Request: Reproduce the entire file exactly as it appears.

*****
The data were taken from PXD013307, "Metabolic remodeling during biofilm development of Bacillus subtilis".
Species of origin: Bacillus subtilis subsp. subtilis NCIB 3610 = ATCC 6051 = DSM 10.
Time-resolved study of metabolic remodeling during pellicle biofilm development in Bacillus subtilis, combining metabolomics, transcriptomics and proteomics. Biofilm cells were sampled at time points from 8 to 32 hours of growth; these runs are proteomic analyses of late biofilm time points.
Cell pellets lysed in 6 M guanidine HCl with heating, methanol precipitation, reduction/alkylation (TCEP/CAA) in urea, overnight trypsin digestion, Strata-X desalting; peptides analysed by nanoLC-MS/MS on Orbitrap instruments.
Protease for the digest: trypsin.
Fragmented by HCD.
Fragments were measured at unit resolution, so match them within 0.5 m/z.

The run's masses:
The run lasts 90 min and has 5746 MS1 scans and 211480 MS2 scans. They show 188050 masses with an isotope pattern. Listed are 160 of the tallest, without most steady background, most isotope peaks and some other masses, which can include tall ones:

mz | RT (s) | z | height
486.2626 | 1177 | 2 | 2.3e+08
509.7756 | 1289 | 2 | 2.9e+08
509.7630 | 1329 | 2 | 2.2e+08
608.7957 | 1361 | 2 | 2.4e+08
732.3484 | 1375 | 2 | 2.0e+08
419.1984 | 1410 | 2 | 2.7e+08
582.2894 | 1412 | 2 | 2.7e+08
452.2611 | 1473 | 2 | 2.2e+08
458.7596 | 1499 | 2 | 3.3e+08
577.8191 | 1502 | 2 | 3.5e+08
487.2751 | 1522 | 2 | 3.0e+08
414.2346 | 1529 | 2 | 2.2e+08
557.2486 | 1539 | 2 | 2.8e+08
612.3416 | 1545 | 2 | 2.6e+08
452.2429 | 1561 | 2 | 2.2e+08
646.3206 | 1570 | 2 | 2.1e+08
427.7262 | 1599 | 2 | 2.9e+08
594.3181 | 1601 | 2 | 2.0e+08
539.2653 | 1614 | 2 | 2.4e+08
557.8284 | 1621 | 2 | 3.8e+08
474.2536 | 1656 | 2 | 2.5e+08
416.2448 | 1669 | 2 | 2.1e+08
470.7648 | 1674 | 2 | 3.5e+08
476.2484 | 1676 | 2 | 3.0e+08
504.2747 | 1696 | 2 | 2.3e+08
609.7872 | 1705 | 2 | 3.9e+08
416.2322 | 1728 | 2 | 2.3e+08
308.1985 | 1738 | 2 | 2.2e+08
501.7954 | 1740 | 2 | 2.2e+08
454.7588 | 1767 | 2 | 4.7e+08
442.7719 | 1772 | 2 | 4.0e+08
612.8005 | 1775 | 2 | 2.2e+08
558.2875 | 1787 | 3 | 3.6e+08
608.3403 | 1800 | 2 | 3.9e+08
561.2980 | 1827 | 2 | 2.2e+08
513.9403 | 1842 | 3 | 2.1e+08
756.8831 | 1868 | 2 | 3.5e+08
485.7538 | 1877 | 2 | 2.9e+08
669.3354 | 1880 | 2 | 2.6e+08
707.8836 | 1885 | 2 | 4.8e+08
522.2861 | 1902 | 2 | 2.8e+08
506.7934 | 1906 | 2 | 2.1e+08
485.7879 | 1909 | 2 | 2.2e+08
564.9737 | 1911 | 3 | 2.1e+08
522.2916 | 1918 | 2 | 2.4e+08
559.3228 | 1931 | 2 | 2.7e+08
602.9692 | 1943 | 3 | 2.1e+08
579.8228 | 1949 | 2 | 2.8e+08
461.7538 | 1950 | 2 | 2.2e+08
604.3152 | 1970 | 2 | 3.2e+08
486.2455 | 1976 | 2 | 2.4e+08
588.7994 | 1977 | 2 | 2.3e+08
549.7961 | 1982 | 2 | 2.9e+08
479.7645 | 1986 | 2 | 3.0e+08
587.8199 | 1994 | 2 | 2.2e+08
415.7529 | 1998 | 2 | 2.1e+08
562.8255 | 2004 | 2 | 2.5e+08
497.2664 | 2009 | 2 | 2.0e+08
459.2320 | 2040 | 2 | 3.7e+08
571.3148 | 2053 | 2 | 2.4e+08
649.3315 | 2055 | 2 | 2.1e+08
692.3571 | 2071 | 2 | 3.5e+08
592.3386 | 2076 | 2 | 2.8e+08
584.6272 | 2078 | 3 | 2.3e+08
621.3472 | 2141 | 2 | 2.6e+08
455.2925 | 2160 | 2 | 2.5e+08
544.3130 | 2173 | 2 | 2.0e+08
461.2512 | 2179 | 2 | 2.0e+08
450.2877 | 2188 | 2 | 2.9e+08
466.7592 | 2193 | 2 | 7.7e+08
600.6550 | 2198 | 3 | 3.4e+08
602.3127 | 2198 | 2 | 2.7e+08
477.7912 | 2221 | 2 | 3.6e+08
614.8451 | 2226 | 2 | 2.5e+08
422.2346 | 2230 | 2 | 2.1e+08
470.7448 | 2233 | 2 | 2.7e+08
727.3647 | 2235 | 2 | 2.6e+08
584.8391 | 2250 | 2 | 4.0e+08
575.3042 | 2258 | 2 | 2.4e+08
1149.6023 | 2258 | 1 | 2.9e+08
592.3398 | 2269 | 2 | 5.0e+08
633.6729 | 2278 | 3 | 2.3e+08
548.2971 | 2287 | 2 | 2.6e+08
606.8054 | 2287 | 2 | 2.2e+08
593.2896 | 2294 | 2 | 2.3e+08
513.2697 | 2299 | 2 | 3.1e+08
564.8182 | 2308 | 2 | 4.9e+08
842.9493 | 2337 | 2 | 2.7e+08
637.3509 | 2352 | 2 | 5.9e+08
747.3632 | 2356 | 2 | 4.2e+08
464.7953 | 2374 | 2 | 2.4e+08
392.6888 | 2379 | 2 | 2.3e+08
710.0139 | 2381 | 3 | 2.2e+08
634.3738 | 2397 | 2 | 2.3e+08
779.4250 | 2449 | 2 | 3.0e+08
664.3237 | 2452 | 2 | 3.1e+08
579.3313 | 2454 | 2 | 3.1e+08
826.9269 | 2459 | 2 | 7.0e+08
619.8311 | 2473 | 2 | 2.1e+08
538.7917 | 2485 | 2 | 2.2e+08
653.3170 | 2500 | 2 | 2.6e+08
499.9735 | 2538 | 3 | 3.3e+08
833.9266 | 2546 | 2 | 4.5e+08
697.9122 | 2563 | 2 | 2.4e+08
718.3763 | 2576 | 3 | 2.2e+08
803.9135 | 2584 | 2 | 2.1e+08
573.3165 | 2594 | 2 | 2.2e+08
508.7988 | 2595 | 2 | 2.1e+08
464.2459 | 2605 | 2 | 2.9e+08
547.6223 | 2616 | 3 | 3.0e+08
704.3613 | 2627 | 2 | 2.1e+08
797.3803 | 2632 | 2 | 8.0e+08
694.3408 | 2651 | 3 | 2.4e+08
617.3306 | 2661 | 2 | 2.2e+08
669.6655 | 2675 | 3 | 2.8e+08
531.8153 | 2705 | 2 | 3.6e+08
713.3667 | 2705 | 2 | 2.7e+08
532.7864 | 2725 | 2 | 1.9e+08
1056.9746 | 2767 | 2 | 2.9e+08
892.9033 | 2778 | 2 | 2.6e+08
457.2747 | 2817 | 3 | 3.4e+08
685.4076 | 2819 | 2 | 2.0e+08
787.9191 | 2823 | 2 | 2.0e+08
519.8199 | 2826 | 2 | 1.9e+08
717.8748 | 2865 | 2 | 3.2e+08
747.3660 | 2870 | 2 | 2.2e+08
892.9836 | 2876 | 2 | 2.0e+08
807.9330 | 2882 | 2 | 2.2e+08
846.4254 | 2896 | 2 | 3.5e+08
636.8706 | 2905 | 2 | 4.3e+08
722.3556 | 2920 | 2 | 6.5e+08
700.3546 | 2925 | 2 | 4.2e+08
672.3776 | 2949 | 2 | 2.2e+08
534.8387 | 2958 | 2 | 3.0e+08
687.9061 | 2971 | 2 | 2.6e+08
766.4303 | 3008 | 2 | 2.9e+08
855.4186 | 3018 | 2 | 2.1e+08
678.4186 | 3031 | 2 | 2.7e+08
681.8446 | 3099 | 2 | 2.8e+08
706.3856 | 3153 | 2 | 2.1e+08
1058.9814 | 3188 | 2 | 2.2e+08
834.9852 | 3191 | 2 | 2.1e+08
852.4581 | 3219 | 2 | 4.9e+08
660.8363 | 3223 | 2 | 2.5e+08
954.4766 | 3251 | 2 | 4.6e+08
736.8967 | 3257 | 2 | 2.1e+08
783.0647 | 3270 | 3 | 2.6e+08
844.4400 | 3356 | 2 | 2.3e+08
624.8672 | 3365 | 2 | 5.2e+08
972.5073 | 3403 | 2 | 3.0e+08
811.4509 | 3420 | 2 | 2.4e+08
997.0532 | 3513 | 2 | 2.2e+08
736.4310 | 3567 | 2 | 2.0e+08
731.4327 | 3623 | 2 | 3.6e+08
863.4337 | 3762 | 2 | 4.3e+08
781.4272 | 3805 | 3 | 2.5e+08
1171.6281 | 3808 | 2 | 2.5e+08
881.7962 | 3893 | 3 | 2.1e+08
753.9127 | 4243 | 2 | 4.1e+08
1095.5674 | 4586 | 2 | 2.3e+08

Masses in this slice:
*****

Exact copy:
The data were taken from PXD013307, "Metabolic remodeling during biofilm development of Bacillus subtilis".
Species of origin: Bacillus subtilis subsp. subtilis NCIB 3610 = ATCC 6051 = DSM 10.
Time-resolved study of metabolic remodeling during pellicle biofilm development in Bacillus subtilis, combining metabolomics, transcriptomics and proteomics. Biofilm cells were sampled at time points from 8 to 32 hours of growth; these runs are proteomic analyses of late biofilm time points.
Cell pellets lysed in 6 M guanidine HCl with heating, methanol precipitation, reduction/alkylation (TCEP/CAA) in urea, overnight trypsin digestion, Strata-X desalting; peptides analysed by nanoLC-MS/MS on Orbitrap instruments.
Protease for the digest: trypsin.
Fragmented by HCD.
Fragments were measured at unit resolution, so match them within 0.5 m/z.

The run's masses:
The run lasts 90 min and has 5746 MS1 scans and 211480 MS2 scans. They show 188050 masses with an isotope pattern. Listed are 160 of the tallest, without most steady background, most isotope peaks and some other masses, which can include tall ones:

mz | RT (s) | z | height
486.2626 | 1177 | 2 | 2.3e+08
509.7756 | 1289 | 2 | 2.9e+08
509.7630 | 1329 | 2 | 2.2e+08
608.7957 | 1361 | 2 | 2.4e+08
732.3484 | 1375 | 2 | 2.0e+08
419.1984 | 1410 | 2 | 2.7e+08
582.2894 | 1412 | 2 | 2.7e+08
452.2611 | 1473 | 2 | 2.2e+08
458.7596 | 1499 | 2 | 3.3e+08
577.8191 | 1502 | 2 | 3.5e+08
487.2751 | 1522 | 2 | 3.0e+08
414.2346 | 1529 | 2 | 2.2e+08
557.2486 | 1539 | 2 | 2.8e+08
612.3416 | 1545 | 2 | 2.6e+08
452.2429 | 1561 | 2 | 2.2e+08
646.3206 | 1570 | 2 | 2.1e+08
427.7262 | 1599 | 2 | 2.9e+08
594.3181 | 1601 | 2 | 2.0e+08
539.2653 | 1614 | 2 | 2.4e+08
557.8284 | 1621 | 2 | 3.8e+08
474.2536 | 1656 | 2 | 2.5e+08
416.2448 | 1669 | 2 | 2.1e+08
470.7648 | 1674 | 2 | 3.5e+08
476.2484 | 1676 | 2 | 3.0e+08
504.2747 | 1696 | 2 | 2.3e+08
609.7872 | 1705 | 2 | 3.9e+08
416.2322 | 1728 | 2 | 2.3e+08
308.1985 | 1738 | 2 | 2.2e+08
501.7954 | 1740 | 2 | 2.2e+08
454.7588 | 1767 | 2 | 4.7e+08
442.7719 | 1772 | 2 | 4.0e+08
612.8005 | 1775 | 2 | 2.2e+08
558.2875 | 1787 | 3 | 3.6e+08
608.3403 | 1800 | 2 | 3.9e+08
561.2980 | 1827 | 2 | 2.2e+08
513.9403 | 1842 | 3 | 2.1e+08
756.8831 | 1868 | 2 | 3.5e+08
485.7538 | 1877 | 2 | 2.9e+08
669.3354 | 1880 | 2 | 2.6e+08
707.8836 | 1885 | 2 | 4.8e+08
522.2861 | 1902 | 2 | 2.8e+08
506.7934 | 1906 | 2 | 2.1e+08
485.7879 | 1909 | 2 | 2.2e+08
564.9737 | 1911 | 3 | 2.1e+08
522.2916 | 1918 | 2 | 2.4e+08
559.3228 | 1931 | 2 | 2.7e+08
602.9692 | 1943 | 3 | 2.1e+08
579.8228 | 1949 | 2 | 2.8e+08
461.7538 | 1950 | 2 | 2.2e+08
604.3152 | 1970 | 2 | 3.2e+08
486.2455 | 1976 | 2 | 2.4e+08
588.7994 | 1977 | 2 | 2.3e+08
549.7961 | 1982 | 2 | 2.9e+08
479.7645 | 1986 | 2 | 3.0e+08
587.8199 | 1994 | 2 | 2.2e+08
415.7529 | 1998 | 2 | 2.1e+08
562.8255 | 2004 | 2 | 2.5e+08
497.2664 | 2009 | 2 | 2.0e+08
459.2320 | 2040 | 2 | 3.7e+08
571.3148 | 2053 | 2 | 2.4e+08
649.3315 | 2055 | 2 | 2.1e+08
692.3571 | 2071 | 2 | 3.5e+08
592.3386 | 2076 | 2 | 2.8e+08
584.6272 | 2078 | 3 | 2.3e+08
621.3472 | 2141 | 2 | 2.6e+08
455.2925 | 2160 | 2 | 2.5e+08
544.3130 | 2173 | 2 | 2.0e+08
461.2512 | 2179 | 2 | 2.0e+08
450.2877 | 2188 | 2 | 2.9e+08
466.7592 | 2193 | 2 | 7.7e+08
600.6550 | 2198 | 3 | 3.4e+08
602.3127 | 2198 | 2 | 2.7e+08
477.7912 | 2221 | 2 | 3.6e+08
614.8451 | 2226 | 2 | 2.5e+08
422.2346 | 2230 | 2 | 2.1e+08
470.7448 | 2233 | 2 | 2.7e+08
727.3647 | 2235 | 2 | 2.6e+08
584.8391 | 2250 | 2 | 4.0e+08
575.3042 | 2258 | 2 | 2.4e+08
1149.6023 | 2258 | 1 | 2.9e+08
592.3398 | 2269 | 2 | 5.0e+08
633.6729 | 2278 | 3 | 2.3e+08
548.2971 | 2287 | 2 | 2.6e+08
606.8054 | 2287 | 2 | 2.2e+08
593.2896 | 2294 | 2 | 2.3e+08
513.2697 | 2299 | 2 | 3.1e+08
564.8182 | 2308 | 2 | 4.9e+08
842.9493 | 2337 | 2 | 2.7e+08
637.3509 | 2352 | 2 | 5.9e+08
747.3632 | 2356 | 2 | 4.2e+08
464.7953 | 2374 | 2 | 2.4e+08
392.6888 | 2379 | 2 | 2.3e+08
710.0139 | 2381 | 3 | 2.2e+08
634.3738 | 2397 | 2 | 2.3e+08
779.4250 | 2449 | 2 | 3.0e+08
664.3237 | 2452 | 2 | 3.1e+08
579.3313 | 2454 | 2 | 3.1e+08
826.9269 | 2459 | 2 | 7.0e+08
619.8311 | 2473 | 2 | 2.1e+08
538.7917 | 2485 | 2 | 2.2e+08
653.3170 | 2500 | 2 | 2.6e+08
499.9735 | 2538 | 3 | 3.3e+08
833.9266 | 2546 | 2 | 4.5e+08
697.9122 | 2563 | 2 | 2.4e+08
718.3763 | 2576 | 3 | 2.2e+08
803.9135 | 2584 | 2 | 2.1e+08
573.3165 | 2594 | 2 | 2.2e+08
508.7988 | 2595 | 2 | 2.1e+08
464.2459 | 2605 | 2 | 2.9e+08
547.6223 | 2616 | 3 | 3.0e+08
704.3613 | 2627 | 2 | 2.1e+08
797.3803 | 2632 | 2 | 8.0e+08
694.3408 | 2651 | 3 | 2.4e+08
617.3306 | 2661 | 2 | 2.2e+08
669.6655 | 2675 | 3 | 2.8e+08
531.8153 | 2705 | 2 | 3.6e+08
713.3667 | 2705 | 2 | 2.7e+08
532.7864 | 2725 | 2 | 1.9e+08
1056.9746 | 2767 | 2 | 2.9e+08
892.9033 | 2778 | 2 | 2.6e+08
457.2747 | 2817 | 3 | 3.4e+08
685.4076 | 2819 | 2 | 2.0e+08
787.9191 | 2823 | 2 | 2.0e+08
519.8199 | 2826 | 2 | 1.9e+08
717.8748 | 2865 | 2 | 3.2e+08
747.3660 | 2870 | 2 | 2.2e+08
892.9836 | 2876 | 2 | 2.0e+08
807.9330 | 2882 | 2 | 2.2e+08
846.4254 | 2896 | 2 | 3.5e+08
636.8706 | 2905 | 2 | 4.3e+08
722.3556 | 2920 | 2 | 6.5e+08
700.3546 | 2925 | 2 | 4.2e+08
672.3776 | 2949 | 2 | 2.2e+08
534.8387 | 2958 | 2 | 3.0e+08
687.9061 | 2971 | 2 | 2.6e+08
766.4303 | 3008 | 2 | 2.9e+08
855.4186 | 3018 | 2 | 2.1e+08
678.4186 | 3031 | 2 | 2.7e+08
681.8446 | 3099 | 2 | 2.8e+08
706.3856 | 3153 | 2 | 2.1e+08
1058.9814 | 3188 | 2 | 2.2e+08
834.9852 | 3191 | 2 | 2.1e+08
852.4581 | 3219 | 2 | 4.9e+08
660.8363 | 3223 | 2 | 2.5e+08
954.4766 | 3251 | 2 | 4.6e+08
736.8967 | 3257 | 2 | 2.1e+08
783.0647 | 3270 | 3 | 2.6e+08
844.4400 | 3356 | 2 | 2.3e+08
624.8672 | 3365 | 2 | 5.2e+08
972.5073 | 3403 | 2 | 3.0e+08
811.4509 | 3420 | 2 | 2.4e+08
997.0532 | 3513 | 2 | 2.2e+08
736.4310 | 3567 | 2 | 2.0e+08
731.4327 | 3623 | 2 | 3.6e+08
863.4337 | 3762 | 2 | 4.3e+08
781.4272 | 3805 | 3 | 2.5e+08
1171.6281 | 3808 | 2 | 2.5e+08
881.7962 | 3893 | 3 | 2.1e+08
753.9127 | 4243 | 2 | 4.1e+08
1095.5674 | 4586 | 2 | 2.3e+08

Masses in this slice: